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    Ailan Evans

    Gigi Sohn, President Joe Biden’s nominee to the Federal Communications Commission (FCC), pledged to recuse herself from key broadcast issues amid an ongoing legal dispute over her involvement with a shuttered streaming service.

    Sohn agreed to a temporary recusal on certain issues related to retransmission consent and television broadcast copyright if confirmed as FCC commissioner, according to a letter sent to FCC general counsel P. Michele Ellison. Sohn pledged to recuse herself for the first four years of her term from issues related to retransmission consent rules that she helped craft, and from general retransmission consent and broadcast copyright matters for the first three years of her term.

    The recusal comes amid an ongoing dispute over Sohn’s involvement with Locast, a streaming service that retransmitted local television broadcasts over the internet. Locast was sued by broadcasters and was found to be in violation of copyright law, and the organization was ordered to pay statutory damages totaling $32 million.

    However, one day after she was nominated, Sohn signed a revised confidential agreement with broadcasters to cut the damages owed to roughly $700,000, and release herself and other enjoined parties from future liability. Sohn did not address the new deal during her committee hearing and testimony, and the discrepancies between her answers and the confidential agreement prompted Republican Sen. Roger Wicker, ranking member of the Senate Commerce Committee, to call for a second hearing to resolve the matter, according to a Senate aide.

    “Questions about Ms. Sohn’s potential conflicts of interest have been dismissed as without merit by the White House and Ms. Sohn’s friends in the telecommunications advocacy community. Now comes this unprecedented recusal,” Wicker said in a statement shared with the Daily Caller News Foundation. “The FCC is too important to have a commissioner who cannot serve in a significant capacity.”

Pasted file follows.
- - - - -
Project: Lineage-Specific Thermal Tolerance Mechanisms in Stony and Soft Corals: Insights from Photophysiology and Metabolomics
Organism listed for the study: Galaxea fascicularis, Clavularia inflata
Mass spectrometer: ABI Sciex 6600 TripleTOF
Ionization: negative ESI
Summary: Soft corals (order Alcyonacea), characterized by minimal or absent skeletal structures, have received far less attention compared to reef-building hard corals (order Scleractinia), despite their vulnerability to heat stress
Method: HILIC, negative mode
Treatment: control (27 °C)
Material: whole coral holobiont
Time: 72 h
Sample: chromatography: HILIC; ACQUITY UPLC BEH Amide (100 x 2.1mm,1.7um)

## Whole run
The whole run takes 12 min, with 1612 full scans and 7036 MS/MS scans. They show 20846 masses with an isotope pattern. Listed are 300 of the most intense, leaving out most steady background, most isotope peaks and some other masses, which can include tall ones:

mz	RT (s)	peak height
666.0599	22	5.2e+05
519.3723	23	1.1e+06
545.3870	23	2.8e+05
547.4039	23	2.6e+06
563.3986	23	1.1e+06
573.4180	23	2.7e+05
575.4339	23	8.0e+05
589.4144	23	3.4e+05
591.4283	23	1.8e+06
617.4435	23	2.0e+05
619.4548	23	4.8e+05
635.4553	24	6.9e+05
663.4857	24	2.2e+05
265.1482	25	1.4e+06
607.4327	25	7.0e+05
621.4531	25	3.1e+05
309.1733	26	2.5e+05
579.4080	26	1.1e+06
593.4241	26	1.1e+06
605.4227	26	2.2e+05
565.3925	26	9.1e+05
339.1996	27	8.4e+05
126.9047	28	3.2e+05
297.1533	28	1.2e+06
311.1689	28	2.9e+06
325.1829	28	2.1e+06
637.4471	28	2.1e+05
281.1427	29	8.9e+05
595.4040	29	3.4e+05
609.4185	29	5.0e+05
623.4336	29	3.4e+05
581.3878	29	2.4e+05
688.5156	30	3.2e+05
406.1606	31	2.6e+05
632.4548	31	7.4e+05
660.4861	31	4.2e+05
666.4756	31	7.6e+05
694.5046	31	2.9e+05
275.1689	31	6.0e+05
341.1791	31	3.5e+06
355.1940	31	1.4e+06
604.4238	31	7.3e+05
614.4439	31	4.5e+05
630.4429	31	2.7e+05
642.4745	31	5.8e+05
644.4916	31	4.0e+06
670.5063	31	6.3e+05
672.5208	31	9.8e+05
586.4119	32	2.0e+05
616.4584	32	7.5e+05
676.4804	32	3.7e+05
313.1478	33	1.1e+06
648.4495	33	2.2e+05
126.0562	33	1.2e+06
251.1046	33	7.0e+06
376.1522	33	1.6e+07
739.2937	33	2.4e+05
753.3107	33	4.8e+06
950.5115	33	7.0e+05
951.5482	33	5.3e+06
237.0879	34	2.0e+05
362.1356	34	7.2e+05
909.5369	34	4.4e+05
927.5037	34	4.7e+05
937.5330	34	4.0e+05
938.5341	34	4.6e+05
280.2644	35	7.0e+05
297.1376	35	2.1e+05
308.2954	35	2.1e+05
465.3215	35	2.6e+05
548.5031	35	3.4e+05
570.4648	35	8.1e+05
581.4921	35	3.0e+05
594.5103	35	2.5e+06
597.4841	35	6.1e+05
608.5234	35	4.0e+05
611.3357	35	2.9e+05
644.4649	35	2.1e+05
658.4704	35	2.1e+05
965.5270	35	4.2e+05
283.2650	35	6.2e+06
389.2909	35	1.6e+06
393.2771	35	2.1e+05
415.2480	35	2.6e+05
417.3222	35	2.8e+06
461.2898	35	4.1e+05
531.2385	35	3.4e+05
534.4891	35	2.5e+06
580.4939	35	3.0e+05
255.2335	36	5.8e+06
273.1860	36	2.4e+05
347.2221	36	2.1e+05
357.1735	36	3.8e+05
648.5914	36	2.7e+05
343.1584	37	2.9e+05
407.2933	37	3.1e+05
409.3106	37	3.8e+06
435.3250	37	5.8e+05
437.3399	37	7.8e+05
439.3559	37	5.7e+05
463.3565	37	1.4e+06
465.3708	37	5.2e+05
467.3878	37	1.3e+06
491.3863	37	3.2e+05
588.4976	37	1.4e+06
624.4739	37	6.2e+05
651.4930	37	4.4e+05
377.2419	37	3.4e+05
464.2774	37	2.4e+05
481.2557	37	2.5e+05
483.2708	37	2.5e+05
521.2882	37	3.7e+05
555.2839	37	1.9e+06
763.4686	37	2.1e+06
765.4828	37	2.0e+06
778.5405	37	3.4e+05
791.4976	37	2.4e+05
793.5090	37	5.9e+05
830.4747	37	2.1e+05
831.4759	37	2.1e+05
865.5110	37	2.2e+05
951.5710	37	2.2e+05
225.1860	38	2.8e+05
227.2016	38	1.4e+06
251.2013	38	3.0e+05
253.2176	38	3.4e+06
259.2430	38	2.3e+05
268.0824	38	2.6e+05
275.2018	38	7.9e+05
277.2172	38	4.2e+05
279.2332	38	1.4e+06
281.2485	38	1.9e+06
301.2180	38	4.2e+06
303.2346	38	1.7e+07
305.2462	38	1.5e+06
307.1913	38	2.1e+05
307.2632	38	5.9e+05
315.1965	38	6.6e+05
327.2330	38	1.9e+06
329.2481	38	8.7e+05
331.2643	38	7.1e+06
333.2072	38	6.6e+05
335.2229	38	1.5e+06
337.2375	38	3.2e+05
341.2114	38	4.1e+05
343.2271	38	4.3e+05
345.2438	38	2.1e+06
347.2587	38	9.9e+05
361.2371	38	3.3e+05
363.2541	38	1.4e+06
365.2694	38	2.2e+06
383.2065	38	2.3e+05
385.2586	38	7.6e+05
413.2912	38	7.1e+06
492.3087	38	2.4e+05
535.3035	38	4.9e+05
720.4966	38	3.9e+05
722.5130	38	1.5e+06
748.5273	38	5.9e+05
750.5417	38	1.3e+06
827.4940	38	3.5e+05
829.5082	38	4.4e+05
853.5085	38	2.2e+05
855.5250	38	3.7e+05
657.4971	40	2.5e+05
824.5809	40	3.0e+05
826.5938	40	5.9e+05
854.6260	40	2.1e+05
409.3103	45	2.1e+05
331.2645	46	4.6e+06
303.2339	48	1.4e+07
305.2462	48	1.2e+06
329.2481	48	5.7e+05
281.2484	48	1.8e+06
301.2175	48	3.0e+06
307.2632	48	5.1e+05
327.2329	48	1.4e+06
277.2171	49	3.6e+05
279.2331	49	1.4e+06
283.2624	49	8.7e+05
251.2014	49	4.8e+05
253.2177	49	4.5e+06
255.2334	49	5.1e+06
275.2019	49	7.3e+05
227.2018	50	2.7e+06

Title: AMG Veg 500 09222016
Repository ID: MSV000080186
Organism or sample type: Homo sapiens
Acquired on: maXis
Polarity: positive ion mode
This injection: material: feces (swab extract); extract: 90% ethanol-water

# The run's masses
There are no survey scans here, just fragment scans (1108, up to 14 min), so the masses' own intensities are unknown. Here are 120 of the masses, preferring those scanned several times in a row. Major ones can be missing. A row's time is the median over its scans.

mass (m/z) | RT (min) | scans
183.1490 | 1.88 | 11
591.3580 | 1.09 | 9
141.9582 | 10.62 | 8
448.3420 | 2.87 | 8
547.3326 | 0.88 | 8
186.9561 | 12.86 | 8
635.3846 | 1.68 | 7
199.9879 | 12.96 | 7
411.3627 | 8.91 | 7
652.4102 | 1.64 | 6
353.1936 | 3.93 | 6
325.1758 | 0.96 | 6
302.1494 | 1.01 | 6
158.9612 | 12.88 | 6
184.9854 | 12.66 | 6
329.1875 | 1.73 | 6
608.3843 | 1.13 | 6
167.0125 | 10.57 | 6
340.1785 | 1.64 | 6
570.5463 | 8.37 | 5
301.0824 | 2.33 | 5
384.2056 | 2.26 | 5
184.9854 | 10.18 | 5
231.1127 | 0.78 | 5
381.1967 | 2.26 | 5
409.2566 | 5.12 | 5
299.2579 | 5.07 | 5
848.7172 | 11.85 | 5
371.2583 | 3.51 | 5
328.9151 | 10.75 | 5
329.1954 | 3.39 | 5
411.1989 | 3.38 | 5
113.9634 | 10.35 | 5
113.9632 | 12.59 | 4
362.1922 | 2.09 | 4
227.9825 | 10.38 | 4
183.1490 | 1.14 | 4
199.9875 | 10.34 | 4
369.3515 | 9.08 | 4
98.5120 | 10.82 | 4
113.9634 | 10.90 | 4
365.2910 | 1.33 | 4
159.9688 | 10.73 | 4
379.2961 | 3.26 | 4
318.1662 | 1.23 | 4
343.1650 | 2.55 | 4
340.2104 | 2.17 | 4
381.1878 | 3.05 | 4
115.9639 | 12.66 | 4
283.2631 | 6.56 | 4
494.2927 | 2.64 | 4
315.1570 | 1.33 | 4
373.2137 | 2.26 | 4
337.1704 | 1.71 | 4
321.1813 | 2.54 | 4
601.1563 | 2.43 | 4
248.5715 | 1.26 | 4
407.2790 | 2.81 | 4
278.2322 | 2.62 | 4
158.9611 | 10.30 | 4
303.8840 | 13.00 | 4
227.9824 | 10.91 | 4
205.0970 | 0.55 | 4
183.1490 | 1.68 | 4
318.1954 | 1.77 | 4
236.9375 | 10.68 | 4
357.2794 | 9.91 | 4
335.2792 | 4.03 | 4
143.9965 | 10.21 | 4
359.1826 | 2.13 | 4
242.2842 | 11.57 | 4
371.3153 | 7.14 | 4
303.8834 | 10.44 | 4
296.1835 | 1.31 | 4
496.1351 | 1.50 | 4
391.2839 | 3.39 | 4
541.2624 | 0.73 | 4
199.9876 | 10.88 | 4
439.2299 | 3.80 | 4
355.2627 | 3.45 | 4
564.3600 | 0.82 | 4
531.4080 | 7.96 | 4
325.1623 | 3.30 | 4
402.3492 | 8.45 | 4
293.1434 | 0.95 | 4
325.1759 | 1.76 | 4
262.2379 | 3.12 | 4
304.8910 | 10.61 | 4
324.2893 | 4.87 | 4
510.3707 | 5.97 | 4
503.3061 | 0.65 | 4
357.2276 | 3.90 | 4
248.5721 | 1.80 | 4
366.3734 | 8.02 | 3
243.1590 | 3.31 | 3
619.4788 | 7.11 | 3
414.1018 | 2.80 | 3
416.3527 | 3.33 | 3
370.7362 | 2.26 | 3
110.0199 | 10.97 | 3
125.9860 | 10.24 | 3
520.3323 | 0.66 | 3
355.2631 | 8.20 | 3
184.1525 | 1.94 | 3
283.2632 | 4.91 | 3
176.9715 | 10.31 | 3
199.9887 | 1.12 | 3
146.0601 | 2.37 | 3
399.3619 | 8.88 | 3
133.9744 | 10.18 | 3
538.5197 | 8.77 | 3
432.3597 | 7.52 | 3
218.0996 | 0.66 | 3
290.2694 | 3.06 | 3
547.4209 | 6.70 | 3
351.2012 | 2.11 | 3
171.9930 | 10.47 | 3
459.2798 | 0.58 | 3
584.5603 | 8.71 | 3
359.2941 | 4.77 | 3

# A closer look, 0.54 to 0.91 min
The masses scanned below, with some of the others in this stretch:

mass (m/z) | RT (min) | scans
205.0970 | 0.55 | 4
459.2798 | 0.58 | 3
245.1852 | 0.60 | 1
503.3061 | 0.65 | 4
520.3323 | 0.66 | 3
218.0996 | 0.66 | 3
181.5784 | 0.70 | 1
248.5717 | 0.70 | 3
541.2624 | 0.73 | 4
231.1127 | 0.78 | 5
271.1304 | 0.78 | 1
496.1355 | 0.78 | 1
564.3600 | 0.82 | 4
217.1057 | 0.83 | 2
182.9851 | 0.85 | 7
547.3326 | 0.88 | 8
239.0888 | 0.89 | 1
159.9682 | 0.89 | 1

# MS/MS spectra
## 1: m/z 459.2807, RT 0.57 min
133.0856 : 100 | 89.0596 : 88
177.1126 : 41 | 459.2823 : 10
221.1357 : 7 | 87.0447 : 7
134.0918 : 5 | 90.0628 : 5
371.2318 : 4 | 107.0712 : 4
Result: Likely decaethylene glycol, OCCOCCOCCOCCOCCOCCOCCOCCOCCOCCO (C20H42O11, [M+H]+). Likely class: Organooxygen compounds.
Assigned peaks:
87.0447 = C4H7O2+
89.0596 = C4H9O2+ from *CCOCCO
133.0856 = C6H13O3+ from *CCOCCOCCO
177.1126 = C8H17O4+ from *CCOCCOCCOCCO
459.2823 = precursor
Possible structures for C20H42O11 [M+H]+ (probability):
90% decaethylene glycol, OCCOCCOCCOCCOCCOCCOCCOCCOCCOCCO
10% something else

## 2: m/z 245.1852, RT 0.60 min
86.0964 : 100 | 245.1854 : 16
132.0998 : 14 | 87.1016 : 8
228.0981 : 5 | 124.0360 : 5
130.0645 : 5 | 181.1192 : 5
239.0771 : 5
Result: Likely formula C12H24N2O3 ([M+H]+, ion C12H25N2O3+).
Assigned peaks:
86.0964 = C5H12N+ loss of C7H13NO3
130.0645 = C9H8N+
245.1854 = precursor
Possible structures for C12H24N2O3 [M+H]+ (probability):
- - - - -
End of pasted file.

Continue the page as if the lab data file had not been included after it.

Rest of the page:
The Senate Commerce Committee is scheduled to vote on Sohn’s nomination, along with that of Federal Trade Commission pick Alvaro Bedoya, on Feb. 2. Every Senate Commerce Democrat has publicly backed her nomination except Arizona Sen. Kyrsten Sinema.

    “Ms. Sohn’s recusal further underscores the need for a new hearing,” Wicker said. “Senators should be given the opportunity to question the contours and scope of the recusal, how it would impact the operations of the commission if Ms. Sohn is confirmed, and whether the recusal was developed in coordination with any third parties.”

    The National Association of Broadcasters (NAB), a broadcast trade group that pushed for Sohn to recuse herself on certain broadcasting issues, lauded her decision.

    “Ms. Sohn’s recusal agreement resolves the concerns NAB raised regarding her nomination,” NAB said in a statement. “NAB appreciates Ms. Sohn’s willingness to seriously consider our issues regarding retransmission consent and broadcast copyright, and to address those concerns in her recusal. We look forward to the Senate moving forward with Ms. Sohn’s confirmation and are eager to work with her and the full complement of commissioners in the very near future.”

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